Friday, November 11, 2011

O Little Town of Bethlehem

Ok I know. I haven't updated my blog in way too long, meaning I've probably lost all of my readers. So for those few who have held on to the hope of reading my posts again, this post (and the next two or three that I'll probably write tonight) is dedicated to you.

Now that that's out of the way... Bethlehem! We went on Tuesday, November 1. It is definitely not the "little town" we sing about anymore, but rather large with its own university. This was our first stop of the day. At Bethlehem University we had a tour of the campus, listened to one of the priests, and had a Q&A session with some of the students. It's a Christian school, but about 70% of the students are Muslim. The school is a really awesome example to me of how religions really can be integrated peacefully, even here in the Holy Land where it seems practically impossible. Over time, the University has faced a lot of hardships because of its openness and determination to teach all willing students, but it has continued to provide an affordable education to students from both Jerusalem and the Palestinian territories. Bethlehem is in the West Bank (Palestine), so if the students live in Jerusalem, they have to pass through the separation barrier everyday. Without the wall, it would be about a 20 or 30 minute trip, but with the wall, it can take up to 3 or 4 hours! Everyday! It just depends on the mood of the soldiers at the wall that day. Hearing that really opened my eyes to some of the ways that "the conflict" affects the people of the land. While we as students have seen a little bit of the separation and conflict in Jerusalem, visiting with students showed me how real the political situation is and how it plays into these people's lives everyday. Students from Bethlehem haven't even visited Jerusalem because their identification won't allow them through the barrier. It was fun to walk around the campus with some of the students afterwards and see them interact with each other. It's a tiny campus and student body (especially compared to BYU), but I liked that cause then I felt like I could get a feel for all of it.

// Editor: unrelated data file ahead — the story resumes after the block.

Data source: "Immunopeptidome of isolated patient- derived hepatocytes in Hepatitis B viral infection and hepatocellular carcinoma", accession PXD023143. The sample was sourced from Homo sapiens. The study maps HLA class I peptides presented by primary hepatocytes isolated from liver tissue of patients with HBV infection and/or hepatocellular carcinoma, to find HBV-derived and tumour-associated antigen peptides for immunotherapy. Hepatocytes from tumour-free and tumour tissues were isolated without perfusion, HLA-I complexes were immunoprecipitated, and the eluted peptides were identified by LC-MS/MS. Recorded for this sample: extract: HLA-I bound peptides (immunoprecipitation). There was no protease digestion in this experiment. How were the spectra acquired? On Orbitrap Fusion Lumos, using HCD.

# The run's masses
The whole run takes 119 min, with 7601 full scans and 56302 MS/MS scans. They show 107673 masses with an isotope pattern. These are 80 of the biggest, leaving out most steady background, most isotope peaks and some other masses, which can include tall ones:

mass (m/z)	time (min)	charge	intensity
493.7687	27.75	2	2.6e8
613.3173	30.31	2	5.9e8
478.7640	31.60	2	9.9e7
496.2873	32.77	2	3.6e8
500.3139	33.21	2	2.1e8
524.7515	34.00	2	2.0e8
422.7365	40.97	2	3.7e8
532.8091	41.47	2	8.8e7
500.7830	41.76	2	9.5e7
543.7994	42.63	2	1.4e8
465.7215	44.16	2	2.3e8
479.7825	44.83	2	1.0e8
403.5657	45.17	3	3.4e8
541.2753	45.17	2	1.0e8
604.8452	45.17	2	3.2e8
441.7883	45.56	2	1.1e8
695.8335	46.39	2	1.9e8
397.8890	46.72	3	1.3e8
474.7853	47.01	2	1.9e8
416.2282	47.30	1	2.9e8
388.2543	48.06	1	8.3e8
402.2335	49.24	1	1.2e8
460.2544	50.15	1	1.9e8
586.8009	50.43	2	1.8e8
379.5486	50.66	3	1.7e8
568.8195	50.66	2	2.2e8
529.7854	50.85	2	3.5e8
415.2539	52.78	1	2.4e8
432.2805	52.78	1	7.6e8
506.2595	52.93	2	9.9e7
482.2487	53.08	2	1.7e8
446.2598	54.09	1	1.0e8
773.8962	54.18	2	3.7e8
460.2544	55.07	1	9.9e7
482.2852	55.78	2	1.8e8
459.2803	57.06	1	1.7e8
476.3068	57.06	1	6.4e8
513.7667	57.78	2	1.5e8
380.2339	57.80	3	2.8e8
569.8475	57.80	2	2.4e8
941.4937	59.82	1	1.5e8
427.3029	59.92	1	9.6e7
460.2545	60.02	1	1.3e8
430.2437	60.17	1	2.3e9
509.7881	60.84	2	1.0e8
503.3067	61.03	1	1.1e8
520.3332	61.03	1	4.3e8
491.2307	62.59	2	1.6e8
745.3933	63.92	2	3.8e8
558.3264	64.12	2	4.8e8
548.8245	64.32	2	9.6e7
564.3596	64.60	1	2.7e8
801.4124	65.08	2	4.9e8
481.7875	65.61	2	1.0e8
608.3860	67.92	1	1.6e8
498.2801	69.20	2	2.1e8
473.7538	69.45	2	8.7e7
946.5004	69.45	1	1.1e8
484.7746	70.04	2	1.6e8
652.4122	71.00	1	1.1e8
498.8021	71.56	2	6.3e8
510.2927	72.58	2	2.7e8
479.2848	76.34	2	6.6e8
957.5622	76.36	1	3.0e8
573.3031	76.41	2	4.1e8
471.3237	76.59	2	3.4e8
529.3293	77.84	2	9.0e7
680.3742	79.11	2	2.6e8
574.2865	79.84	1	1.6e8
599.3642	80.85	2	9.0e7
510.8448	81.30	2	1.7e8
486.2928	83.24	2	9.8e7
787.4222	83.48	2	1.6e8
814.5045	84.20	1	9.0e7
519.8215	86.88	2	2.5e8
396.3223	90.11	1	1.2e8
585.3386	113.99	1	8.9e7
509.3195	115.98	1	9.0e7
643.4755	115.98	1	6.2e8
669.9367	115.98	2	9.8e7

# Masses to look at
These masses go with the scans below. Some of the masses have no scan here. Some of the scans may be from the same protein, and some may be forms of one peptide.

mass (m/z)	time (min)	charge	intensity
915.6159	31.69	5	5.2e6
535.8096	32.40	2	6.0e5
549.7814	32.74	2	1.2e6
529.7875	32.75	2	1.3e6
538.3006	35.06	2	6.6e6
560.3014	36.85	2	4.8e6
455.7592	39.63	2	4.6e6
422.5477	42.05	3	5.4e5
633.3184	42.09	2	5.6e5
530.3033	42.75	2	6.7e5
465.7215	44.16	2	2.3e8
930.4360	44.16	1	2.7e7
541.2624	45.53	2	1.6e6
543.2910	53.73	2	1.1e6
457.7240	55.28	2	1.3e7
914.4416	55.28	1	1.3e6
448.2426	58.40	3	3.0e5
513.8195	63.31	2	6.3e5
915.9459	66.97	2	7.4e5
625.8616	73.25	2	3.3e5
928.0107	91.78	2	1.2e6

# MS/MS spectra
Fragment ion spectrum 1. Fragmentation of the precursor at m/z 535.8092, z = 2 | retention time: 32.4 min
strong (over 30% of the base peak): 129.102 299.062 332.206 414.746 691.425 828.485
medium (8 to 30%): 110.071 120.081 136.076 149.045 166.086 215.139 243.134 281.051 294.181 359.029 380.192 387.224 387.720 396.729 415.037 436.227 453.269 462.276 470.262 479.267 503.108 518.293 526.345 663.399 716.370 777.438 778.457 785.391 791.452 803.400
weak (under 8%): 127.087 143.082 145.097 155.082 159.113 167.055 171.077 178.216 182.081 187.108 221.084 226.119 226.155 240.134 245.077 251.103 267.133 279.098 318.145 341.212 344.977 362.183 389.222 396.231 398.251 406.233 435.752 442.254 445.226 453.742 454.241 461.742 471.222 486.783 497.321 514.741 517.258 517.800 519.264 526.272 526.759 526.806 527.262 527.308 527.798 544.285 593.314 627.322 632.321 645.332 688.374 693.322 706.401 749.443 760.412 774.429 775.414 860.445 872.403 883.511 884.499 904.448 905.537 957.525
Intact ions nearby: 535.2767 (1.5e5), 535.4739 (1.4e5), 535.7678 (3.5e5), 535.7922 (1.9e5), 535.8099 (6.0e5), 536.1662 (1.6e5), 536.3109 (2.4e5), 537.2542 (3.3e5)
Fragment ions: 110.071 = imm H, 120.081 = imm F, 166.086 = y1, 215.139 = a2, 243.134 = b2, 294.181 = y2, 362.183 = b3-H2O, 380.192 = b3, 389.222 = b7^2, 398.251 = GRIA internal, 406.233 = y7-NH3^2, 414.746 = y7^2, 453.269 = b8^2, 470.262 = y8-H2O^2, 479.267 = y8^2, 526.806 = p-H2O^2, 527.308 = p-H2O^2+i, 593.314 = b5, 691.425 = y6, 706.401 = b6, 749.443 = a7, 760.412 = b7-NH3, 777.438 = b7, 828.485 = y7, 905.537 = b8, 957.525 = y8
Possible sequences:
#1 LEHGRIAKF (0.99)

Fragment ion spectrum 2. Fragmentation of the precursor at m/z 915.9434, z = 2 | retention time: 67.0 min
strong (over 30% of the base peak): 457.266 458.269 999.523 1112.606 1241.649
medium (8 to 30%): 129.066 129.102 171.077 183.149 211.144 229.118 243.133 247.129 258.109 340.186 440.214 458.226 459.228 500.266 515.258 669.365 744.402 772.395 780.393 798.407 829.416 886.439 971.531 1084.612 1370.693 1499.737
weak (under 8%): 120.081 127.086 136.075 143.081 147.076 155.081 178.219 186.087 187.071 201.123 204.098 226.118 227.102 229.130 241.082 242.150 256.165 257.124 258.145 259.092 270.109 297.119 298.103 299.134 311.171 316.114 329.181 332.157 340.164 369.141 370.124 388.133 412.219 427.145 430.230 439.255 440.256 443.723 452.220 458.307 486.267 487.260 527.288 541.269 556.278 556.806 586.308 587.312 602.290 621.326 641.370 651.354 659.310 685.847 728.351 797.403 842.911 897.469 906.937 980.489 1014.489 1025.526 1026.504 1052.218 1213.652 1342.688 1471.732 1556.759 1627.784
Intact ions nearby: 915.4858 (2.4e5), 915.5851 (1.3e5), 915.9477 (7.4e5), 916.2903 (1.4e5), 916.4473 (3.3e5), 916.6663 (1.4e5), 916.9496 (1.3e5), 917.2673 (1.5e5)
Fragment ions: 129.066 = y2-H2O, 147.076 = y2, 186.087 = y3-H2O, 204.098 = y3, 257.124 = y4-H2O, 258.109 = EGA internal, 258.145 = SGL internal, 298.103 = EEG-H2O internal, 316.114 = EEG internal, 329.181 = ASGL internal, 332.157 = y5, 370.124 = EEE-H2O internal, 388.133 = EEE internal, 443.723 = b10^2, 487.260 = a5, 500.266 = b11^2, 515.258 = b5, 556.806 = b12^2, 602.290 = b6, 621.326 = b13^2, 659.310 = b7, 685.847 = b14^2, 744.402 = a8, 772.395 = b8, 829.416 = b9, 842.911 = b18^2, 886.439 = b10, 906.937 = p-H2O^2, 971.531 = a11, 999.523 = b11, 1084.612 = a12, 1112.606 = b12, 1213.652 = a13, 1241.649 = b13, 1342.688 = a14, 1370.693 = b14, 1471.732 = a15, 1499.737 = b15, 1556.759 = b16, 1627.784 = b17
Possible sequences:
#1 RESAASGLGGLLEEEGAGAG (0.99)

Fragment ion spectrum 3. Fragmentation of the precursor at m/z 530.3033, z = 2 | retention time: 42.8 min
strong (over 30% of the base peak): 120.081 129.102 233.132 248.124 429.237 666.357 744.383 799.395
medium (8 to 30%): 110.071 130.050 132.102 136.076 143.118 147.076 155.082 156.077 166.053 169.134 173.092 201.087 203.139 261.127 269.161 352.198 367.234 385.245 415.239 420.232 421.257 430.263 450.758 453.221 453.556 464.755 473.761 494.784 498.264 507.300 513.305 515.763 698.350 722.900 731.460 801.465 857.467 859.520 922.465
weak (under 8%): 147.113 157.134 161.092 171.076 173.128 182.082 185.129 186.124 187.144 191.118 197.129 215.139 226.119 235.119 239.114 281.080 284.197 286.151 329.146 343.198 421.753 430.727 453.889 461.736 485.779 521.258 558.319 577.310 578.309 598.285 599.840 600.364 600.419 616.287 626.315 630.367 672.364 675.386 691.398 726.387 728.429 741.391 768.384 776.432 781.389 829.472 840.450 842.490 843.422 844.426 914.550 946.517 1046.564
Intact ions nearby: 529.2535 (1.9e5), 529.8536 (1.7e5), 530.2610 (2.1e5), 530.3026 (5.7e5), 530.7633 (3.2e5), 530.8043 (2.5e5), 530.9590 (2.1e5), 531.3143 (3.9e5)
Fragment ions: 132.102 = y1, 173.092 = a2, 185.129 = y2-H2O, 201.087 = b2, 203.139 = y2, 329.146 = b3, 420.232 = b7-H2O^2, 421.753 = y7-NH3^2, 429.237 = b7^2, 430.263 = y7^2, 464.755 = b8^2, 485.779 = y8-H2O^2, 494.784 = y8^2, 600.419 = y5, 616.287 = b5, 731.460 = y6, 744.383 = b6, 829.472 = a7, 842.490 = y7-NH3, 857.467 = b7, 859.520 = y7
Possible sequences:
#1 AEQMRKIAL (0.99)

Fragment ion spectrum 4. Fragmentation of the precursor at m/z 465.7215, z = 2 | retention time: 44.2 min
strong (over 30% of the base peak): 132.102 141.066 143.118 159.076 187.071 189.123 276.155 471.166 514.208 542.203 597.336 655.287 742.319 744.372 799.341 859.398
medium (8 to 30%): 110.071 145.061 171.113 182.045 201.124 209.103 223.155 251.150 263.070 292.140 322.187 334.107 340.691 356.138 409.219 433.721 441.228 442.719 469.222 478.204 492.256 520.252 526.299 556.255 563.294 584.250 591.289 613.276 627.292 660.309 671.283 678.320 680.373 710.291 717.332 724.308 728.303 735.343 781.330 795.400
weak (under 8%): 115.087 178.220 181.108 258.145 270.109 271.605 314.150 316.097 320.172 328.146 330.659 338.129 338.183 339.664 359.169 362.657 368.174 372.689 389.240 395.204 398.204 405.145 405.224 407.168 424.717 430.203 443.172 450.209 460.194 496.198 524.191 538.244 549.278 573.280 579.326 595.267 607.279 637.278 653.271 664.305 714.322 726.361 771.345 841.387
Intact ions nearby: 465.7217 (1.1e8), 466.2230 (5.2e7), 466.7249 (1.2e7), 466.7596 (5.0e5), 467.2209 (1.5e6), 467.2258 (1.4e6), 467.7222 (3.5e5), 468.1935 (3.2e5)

After the University we had lunch at the Tent Restaurant. You guessed it, the restaurant is actually a Bedouin tent. Following lunch was our tour of Bethlehem, concluding in Manger Square, the main plaza in Bethlehem in front of the Church of the Nativity. The Church of the Nativity is a little plain on the outside, but I really liked the inside. The ceilings were wooden rafters with beams, and then there was a clerestory of windows and some mosaics along the nave. Most of my time in the church was actually spent in line to go to the grotto underneath. Kind of unfortunate, but I'm still glad I did it. When else am I going to be able to see the traditional site of the Savior's birth? Never. So I saw it. I really liked it, but our tour guide kind of rushed us through so I didn't have as much time as I would have normally wanted. But that's alright, because my favorite part of the field trip was still to come- the Shepherd's Fields. As the sun was setting, we all went to a hillside outside the city walls, overlooking Bethlehem. It was amazing to sit there and watch the stars come out over this holy city. We read the account of the nativity, and right as we got to the part about the shepherds watching their flocks by night in Luke 2, a flock of sheep passed right behind us on the hillside! Talk about bringing the scriptures to life! It was so cool. Once we finished reading the story from the Bible, we sang Christmas hymns. I love Christmas songs so much (it's actually my favorite genre of music), and it just made it even better singing them in Bethlehem, where Christ was actually born. I didn't think it was possible for me to love Christmas songs more than I did, but it is, cause I love them even more now. When we sang "Angels We Have Heard On High," I felt like we actually the chorus of angels proclaiming Christ's birth to the shepherds, bearing testimony of the coming of our Lord and Savior. We also had some time to sit and ponder, which was my favorite part. I just felt so much joy! I don't think you could think about the birth of Christ without being so happy. There I am, sitting on a rocky hillside overlooking the town of Bethlehem, under the stars, having just sang Christmas carols, thinking about baby Jesus, and picturing the angels coming to the humble shepherds. Life doesn't get much better. I am infinitely thankful for the birth of Jesus Christ, because without his birth, we would not know the way, which he showed to us through his life, death, and glorious resurrection. I know that Christ is the Son of God, born of the Virgin Mary, in a manger in the little town of Bethlehem.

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